mkenny
 
Quote:
Originally Posted by MontyB
I am going to take this off topic for a sec but by Heer 3 do you mean...
Das Heer 1933-1945: Entwicklung des organisatorischen Aufbaues, 3rd Edition?
Mueller-Hillebrand, Burkhart. Das Heer 1933-1945. Darmstadt: E. S. Mittler &
Sohn, 1954-1969. 3 vols

Specificaly volume III

Das Heer 1933-1945: Entwicklung des organisatorischen Aufbaues. Band III: Der Zweifrontenkrieg. Das Heer vom Beginn des Feldzuges gegen die Sowjetunion bis zum Ende

The Army 1933-1945: Development of the organizational structure. Volume III: The two-front war. The army from the beginning of the campaign against the Soviet Union until the end.


The problem we have here is that Pz. cracked has got a total figure for the ENTIRE German Armed Forces (Army, Navy and Air Force) say 10,000,000.
Then he finds a total for Ground Units in France, say 800,000.
He then calculates the % of 10 million that 800,000 gives- 8%- and then assumes the remaining 9,200,000-92%-all fought as ground troops in The East. The true like for like comparison shows that around 60% of the German Field Army was fighting in Russia/The East.

Note
all figs for illustrative purposes only DO NOT COMPLAIN IF THEY ARE FOUND WANTING
August 10th, 2009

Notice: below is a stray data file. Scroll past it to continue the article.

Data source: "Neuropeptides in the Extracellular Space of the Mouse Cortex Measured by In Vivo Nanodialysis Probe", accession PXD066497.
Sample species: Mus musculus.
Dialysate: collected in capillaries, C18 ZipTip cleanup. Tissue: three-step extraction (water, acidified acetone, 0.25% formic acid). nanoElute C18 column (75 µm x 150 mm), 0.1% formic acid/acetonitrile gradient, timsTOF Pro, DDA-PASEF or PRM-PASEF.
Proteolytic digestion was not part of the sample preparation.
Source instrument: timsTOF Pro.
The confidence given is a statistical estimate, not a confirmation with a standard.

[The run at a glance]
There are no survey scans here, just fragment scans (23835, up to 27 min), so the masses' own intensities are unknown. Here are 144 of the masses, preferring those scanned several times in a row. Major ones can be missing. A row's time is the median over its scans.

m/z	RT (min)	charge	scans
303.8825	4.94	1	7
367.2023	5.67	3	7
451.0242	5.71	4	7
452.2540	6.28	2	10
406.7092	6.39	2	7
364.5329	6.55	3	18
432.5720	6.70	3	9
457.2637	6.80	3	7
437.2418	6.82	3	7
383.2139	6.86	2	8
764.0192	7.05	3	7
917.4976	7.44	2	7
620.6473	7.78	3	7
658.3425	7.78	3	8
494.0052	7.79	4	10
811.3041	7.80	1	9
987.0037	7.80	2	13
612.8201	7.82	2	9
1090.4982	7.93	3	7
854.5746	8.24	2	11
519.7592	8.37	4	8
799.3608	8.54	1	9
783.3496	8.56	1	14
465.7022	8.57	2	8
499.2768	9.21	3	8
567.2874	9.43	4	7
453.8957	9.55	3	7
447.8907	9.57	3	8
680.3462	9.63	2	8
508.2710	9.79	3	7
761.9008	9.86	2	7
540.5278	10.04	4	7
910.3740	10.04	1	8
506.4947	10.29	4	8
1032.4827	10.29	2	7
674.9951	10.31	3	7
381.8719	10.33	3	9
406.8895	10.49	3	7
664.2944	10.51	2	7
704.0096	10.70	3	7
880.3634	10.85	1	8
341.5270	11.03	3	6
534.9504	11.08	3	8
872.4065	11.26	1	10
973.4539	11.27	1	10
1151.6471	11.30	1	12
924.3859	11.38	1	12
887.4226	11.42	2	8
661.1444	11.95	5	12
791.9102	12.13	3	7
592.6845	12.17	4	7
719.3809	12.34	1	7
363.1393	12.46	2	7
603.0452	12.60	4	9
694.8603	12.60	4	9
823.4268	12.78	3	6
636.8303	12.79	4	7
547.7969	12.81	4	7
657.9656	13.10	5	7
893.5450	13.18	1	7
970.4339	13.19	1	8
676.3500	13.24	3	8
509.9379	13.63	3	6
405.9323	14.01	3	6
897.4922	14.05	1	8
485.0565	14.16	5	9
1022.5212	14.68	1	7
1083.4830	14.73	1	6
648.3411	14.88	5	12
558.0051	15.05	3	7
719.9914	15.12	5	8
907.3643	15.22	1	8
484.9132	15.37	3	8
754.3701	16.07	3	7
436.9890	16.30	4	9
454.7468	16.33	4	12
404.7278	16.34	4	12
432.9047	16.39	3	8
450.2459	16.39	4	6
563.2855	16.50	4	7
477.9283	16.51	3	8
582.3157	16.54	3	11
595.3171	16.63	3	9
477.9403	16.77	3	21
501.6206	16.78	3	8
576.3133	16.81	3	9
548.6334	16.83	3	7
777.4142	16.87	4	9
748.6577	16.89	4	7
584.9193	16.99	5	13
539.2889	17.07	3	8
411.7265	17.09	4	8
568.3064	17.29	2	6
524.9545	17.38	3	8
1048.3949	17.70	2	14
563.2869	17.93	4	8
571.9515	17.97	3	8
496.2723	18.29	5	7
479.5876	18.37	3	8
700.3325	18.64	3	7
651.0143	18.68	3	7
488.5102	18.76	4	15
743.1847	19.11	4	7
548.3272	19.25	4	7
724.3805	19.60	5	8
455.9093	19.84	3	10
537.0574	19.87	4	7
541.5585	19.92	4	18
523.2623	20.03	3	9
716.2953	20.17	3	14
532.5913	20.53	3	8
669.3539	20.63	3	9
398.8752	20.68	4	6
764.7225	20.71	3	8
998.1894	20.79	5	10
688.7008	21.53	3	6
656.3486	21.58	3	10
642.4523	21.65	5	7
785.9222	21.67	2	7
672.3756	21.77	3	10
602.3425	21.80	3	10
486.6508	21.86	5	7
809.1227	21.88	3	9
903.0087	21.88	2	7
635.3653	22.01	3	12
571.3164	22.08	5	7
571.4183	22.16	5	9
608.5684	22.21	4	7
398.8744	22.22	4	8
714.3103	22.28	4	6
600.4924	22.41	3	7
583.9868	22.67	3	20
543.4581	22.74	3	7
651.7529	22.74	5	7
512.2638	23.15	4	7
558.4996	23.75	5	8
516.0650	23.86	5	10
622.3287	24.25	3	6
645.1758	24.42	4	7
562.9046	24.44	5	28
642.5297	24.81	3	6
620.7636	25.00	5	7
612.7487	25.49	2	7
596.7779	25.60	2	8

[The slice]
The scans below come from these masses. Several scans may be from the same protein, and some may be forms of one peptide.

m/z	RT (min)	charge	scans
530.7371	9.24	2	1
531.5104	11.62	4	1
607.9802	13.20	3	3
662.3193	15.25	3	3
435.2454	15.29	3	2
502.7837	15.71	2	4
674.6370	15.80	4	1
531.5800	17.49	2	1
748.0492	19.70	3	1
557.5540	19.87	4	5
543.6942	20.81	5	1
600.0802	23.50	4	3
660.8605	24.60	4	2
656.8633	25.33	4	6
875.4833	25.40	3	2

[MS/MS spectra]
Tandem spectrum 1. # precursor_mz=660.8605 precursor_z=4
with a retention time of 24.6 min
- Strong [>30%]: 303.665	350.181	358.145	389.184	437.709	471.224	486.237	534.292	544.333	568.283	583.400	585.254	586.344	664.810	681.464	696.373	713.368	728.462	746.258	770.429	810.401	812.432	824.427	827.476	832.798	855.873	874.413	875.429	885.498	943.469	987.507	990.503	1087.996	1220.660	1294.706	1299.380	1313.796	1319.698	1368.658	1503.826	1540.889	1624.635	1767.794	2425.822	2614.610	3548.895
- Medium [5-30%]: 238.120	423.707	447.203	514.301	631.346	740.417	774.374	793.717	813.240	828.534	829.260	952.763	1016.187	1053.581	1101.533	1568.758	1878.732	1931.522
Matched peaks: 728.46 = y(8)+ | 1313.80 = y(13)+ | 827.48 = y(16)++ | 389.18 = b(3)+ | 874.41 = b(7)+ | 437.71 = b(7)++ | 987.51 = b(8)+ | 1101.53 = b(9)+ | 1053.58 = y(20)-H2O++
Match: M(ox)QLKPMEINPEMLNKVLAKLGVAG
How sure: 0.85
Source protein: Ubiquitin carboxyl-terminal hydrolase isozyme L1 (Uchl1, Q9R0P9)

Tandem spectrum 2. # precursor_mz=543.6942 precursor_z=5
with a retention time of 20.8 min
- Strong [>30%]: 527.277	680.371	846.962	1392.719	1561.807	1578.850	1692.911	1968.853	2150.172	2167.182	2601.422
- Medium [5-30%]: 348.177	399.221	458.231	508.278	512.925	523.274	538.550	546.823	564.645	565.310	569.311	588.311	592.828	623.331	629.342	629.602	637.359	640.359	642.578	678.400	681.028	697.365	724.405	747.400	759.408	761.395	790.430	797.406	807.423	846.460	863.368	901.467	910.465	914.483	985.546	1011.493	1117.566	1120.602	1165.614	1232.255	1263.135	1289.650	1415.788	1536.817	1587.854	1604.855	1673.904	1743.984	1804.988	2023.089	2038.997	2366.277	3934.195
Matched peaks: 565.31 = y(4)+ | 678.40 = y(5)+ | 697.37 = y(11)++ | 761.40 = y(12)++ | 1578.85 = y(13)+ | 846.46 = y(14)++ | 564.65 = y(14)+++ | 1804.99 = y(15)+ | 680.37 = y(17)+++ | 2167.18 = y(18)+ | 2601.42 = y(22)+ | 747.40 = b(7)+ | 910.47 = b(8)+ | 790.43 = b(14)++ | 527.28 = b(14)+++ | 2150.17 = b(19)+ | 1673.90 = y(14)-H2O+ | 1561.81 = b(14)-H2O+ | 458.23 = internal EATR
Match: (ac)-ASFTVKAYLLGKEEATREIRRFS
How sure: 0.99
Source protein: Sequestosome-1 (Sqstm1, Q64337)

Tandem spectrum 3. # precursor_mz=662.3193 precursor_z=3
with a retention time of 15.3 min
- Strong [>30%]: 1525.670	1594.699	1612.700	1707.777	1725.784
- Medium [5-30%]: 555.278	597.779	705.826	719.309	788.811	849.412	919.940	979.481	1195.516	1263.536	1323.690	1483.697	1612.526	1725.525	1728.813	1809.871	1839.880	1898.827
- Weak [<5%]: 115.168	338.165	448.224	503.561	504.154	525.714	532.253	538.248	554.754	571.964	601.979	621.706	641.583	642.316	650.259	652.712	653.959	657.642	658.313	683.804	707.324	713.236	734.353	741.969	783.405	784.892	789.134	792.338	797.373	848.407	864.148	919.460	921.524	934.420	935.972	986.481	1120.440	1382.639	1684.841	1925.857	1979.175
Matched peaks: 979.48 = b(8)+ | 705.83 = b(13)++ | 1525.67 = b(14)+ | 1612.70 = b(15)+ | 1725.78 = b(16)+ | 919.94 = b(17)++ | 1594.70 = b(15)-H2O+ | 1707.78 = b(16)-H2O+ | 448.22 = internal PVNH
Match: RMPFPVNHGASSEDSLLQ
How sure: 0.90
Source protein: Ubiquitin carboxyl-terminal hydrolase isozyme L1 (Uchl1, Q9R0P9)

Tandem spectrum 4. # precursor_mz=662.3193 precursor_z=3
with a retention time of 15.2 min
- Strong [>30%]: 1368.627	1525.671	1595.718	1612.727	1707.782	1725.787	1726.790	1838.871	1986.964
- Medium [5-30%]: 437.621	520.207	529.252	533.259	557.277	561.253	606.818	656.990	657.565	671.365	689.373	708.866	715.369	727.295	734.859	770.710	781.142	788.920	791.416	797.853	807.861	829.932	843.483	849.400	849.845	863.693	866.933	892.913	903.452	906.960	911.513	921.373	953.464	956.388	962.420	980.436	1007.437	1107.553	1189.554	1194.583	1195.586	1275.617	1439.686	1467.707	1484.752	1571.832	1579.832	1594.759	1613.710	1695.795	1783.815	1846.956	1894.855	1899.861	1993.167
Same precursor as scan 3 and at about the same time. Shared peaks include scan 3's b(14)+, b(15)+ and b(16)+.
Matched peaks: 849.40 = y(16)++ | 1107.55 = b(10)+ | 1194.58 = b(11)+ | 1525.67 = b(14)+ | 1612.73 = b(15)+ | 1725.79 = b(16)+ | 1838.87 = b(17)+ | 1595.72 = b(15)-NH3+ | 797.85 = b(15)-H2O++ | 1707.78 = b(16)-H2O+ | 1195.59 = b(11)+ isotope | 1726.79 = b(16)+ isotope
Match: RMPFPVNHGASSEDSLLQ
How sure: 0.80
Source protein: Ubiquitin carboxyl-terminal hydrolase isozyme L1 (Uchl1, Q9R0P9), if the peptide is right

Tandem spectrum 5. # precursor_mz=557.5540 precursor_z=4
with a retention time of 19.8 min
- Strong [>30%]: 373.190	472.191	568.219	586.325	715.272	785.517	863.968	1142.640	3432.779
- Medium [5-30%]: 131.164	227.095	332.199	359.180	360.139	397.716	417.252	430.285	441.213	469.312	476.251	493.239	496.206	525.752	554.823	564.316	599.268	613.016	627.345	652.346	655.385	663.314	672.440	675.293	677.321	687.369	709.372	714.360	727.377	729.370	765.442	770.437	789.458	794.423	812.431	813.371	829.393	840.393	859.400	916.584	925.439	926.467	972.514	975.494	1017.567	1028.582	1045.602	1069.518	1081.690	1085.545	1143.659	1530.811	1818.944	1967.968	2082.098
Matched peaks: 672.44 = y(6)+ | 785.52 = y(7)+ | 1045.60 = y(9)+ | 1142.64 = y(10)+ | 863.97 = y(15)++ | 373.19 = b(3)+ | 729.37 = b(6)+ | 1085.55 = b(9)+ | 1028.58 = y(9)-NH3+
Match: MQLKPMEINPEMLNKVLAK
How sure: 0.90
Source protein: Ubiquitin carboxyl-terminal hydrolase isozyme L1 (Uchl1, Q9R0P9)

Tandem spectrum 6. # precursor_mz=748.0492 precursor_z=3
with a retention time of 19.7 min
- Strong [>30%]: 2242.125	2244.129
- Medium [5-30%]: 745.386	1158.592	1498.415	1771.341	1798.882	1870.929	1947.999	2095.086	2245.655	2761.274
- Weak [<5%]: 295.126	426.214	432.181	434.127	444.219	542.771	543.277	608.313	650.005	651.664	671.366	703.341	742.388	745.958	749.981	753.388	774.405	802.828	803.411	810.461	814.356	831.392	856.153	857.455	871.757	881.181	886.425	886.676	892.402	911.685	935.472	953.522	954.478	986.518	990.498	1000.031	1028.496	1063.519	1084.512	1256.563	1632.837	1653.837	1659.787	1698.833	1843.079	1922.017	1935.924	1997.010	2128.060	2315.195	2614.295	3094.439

03USMC
 
 
Quote:
Originally Posted by Panzercracker





Besides that the failure for Market Garden can and should be shared. After all Ike had to approve it and he apparently thought enough of it to do so, so should cop some of the blame as the approving authority yet he doesn't.
Thats because Eisenhower was not the planner.

Come on Ike approved the plan he ,viewed the plan, he put other offensive operations on hold to carry out the plan. If you think he doesn't share in the blame, you seriously need to get real.




EMBEDDED.
August 11th, 2009  
rustybolt25
 
Cracker, calling people "liars" and being generally abusive is poor arguing. I don't think you would have the guts to behave like this face to face with someone. I guess blogs are generally a poor form of comunication between human beings, particularly cowards.
August 12th, 2009  
mkenny
 
Quote:
Originally Posted by Panzercracker
I called my friend he cannot find your quotes on the page or neighboring ones, i'll have a look at the book myself but it seems like you were indeed lying.
Still waiting for confirmation from your 'friend' that the information is not in Volume III......................
Best just do your usual trick and just stop posting in the thread until we all forget about your mistakes.